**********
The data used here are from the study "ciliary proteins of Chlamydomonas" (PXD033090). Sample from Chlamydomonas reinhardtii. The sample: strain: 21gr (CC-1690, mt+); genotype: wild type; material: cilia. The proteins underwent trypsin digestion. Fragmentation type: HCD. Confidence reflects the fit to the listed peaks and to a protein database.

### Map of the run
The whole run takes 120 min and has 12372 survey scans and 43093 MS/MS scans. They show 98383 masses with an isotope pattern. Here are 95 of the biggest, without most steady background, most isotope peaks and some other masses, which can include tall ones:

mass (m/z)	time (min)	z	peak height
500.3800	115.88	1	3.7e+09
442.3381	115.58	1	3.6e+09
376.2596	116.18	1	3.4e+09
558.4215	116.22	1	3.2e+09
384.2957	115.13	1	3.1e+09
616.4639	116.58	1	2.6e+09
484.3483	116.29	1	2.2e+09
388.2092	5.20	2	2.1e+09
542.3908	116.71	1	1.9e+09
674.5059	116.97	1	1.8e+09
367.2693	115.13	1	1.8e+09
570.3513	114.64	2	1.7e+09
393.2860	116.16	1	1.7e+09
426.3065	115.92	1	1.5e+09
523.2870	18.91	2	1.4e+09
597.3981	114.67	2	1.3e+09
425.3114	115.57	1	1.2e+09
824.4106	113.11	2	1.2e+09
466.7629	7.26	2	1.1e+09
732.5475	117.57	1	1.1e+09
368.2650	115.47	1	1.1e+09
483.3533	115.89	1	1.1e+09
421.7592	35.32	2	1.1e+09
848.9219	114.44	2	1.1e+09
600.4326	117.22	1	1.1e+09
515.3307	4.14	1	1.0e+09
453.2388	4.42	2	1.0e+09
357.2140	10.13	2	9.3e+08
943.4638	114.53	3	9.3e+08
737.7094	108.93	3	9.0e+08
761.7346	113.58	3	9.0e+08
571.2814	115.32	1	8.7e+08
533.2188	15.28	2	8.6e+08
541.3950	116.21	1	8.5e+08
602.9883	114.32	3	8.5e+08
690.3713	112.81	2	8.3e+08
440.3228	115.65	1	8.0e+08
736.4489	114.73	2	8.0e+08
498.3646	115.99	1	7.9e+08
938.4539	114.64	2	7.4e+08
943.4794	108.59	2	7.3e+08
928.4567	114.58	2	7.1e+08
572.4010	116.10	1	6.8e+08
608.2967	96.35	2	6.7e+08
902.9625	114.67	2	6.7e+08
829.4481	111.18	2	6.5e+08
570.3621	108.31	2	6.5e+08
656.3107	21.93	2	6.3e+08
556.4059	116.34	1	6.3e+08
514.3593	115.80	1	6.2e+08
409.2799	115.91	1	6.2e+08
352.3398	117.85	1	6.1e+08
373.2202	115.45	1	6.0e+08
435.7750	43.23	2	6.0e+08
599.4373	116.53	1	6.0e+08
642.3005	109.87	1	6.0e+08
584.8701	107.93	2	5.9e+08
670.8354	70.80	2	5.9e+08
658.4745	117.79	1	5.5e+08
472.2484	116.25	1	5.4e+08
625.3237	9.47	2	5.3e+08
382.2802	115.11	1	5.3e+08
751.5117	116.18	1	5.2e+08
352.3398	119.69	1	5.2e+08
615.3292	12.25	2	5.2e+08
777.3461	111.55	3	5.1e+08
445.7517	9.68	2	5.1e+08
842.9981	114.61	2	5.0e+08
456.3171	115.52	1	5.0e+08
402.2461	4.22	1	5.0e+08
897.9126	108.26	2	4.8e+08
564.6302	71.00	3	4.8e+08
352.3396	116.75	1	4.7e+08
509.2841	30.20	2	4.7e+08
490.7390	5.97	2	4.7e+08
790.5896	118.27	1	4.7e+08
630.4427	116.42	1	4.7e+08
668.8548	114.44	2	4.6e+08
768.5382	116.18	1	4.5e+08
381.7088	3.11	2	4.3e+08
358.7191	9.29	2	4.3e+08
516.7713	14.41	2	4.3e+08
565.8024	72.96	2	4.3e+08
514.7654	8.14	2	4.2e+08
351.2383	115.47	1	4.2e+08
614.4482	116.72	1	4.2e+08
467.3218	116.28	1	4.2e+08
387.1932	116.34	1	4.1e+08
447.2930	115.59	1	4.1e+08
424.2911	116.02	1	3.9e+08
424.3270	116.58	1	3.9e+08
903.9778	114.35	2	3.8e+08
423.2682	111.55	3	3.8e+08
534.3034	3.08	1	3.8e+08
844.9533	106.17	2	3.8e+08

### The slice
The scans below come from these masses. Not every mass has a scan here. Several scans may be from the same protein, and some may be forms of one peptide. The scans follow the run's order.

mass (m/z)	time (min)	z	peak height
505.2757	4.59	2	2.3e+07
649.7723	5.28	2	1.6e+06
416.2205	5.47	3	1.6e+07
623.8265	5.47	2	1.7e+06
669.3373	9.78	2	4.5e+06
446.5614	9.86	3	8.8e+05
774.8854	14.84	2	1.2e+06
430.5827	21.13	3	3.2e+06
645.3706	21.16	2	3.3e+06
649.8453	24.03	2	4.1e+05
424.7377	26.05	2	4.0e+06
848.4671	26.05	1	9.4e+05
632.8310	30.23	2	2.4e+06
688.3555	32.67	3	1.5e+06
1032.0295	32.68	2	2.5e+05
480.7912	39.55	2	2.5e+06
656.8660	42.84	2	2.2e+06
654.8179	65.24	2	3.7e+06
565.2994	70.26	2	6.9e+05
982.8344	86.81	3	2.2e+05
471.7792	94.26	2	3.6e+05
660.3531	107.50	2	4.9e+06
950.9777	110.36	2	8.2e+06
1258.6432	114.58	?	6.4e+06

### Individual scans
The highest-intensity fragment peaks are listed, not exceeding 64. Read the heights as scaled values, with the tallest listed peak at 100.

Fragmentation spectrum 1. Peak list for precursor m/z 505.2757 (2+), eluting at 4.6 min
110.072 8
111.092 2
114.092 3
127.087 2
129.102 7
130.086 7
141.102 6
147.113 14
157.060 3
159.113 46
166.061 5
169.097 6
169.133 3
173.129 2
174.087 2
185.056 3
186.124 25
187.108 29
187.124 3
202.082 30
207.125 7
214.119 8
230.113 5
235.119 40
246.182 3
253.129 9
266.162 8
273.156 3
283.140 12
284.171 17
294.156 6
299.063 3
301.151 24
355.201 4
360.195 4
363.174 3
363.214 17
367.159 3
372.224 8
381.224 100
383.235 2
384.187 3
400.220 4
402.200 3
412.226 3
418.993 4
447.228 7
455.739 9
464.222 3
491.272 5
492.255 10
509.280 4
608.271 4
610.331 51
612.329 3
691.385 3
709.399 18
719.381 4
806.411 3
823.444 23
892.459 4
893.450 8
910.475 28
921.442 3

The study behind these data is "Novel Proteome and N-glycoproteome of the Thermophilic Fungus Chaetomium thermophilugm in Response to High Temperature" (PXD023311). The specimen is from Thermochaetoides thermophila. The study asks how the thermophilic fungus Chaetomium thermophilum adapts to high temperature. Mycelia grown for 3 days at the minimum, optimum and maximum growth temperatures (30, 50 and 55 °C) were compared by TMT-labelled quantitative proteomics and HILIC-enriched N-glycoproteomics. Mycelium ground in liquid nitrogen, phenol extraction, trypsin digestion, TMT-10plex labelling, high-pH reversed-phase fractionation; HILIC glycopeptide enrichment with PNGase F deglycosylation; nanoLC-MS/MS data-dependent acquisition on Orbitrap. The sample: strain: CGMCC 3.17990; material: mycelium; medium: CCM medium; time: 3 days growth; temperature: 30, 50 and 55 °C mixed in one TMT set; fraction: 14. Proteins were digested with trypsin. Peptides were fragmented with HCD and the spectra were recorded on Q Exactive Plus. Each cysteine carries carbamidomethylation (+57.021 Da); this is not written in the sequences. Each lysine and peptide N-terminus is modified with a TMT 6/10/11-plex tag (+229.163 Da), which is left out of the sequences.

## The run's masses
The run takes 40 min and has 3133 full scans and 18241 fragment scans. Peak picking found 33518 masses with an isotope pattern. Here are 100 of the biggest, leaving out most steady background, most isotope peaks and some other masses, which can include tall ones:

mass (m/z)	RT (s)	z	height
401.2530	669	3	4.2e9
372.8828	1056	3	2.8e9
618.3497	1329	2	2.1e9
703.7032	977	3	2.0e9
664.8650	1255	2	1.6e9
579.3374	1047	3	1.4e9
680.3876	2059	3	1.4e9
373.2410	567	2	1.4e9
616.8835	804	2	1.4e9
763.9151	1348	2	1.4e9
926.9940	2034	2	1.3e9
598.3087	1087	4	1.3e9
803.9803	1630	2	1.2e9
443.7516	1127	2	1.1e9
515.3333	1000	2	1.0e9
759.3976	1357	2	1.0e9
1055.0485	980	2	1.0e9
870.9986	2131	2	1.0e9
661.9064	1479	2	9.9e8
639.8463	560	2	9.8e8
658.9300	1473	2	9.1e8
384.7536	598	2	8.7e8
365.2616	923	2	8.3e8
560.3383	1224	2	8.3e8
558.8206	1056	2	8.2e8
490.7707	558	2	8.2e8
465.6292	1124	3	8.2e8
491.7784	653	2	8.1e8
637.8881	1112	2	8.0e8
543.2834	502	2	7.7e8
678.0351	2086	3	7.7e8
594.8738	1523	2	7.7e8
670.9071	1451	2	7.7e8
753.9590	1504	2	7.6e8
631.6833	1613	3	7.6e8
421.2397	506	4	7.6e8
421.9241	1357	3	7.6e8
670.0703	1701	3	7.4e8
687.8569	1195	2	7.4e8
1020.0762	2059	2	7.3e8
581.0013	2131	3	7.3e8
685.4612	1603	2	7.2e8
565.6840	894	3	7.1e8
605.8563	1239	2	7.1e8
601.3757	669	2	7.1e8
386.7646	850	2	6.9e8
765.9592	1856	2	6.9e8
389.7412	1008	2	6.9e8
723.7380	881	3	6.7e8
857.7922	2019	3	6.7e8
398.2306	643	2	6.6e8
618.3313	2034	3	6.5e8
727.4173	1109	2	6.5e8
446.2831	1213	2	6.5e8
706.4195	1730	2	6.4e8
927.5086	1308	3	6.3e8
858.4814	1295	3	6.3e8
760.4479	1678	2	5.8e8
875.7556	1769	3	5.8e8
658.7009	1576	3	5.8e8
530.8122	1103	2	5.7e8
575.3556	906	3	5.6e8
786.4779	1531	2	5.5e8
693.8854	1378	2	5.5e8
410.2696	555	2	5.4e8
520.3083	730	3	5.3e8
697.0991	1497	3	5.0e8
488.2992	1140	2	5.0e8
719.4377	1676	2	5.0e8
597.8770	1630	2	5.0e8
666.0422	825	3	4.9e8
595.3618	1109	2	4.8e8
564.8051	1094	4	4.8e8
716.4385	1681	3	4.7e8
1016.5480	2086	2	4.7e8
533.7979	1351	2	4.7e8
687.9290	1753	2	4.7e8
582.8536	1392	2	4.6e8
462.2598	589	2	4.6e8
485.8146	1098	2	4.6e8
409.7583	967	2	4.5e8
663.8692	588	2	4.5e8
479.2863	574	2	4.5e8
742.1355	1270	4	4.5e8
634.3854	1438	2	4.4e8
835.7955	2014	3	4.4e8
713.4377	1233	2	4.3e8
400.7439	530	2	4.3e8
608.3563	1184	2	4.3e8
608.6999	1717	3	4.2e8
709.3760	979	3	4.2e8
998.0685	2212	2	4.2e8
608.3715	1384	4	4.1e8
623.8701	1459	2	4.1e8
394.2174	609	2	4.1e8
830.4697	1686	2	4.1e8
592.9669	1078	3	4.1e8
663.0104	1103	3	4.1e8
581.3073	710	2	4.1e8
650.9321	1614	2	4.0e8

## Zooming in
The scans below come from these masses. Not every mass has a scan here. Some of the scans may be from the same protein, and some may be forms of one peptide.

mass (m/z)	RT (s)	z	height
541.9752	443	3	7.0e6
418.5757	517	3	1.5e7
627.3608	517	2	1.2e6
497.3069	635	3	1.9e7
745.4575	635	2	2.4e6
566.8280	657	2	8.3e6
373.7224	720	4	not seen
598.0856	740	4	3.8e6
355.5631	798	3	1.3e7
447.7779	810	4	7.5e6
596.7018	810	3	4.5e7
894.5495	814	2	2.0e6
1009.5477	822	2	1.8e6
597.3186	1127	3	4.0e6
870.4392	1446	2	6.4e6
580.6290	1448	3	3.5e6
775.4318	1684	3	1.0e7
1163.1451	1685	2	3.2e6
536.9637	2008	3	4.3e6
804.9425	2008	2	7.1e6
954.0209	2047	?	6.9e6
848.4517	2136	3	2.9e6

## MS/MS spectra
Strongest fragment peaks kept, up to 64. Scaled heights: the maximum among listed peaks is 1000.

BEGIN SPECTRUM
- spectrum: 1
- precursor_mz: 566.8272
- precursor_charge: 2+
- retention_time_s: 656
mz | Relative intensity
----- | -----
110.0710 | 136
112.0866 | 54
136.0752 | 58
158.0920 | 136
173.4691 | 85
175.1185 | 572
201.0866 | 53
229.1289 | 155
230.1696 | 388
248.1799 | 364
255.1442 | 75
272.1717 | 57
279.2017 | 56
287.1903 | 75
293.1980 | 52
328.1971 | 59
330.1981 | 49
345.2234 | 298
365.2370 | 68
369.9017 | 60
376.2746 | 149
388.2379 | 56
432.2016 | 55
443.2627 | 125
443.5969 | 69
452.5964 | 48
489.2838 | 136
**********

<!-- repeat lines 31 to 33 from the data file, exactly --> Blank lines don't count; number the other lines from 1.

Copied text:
453.2388	4.42	2	1.0e+09
357.2140	10.13	2	9.3e+08
943.4638	114.53	3	9.3e+08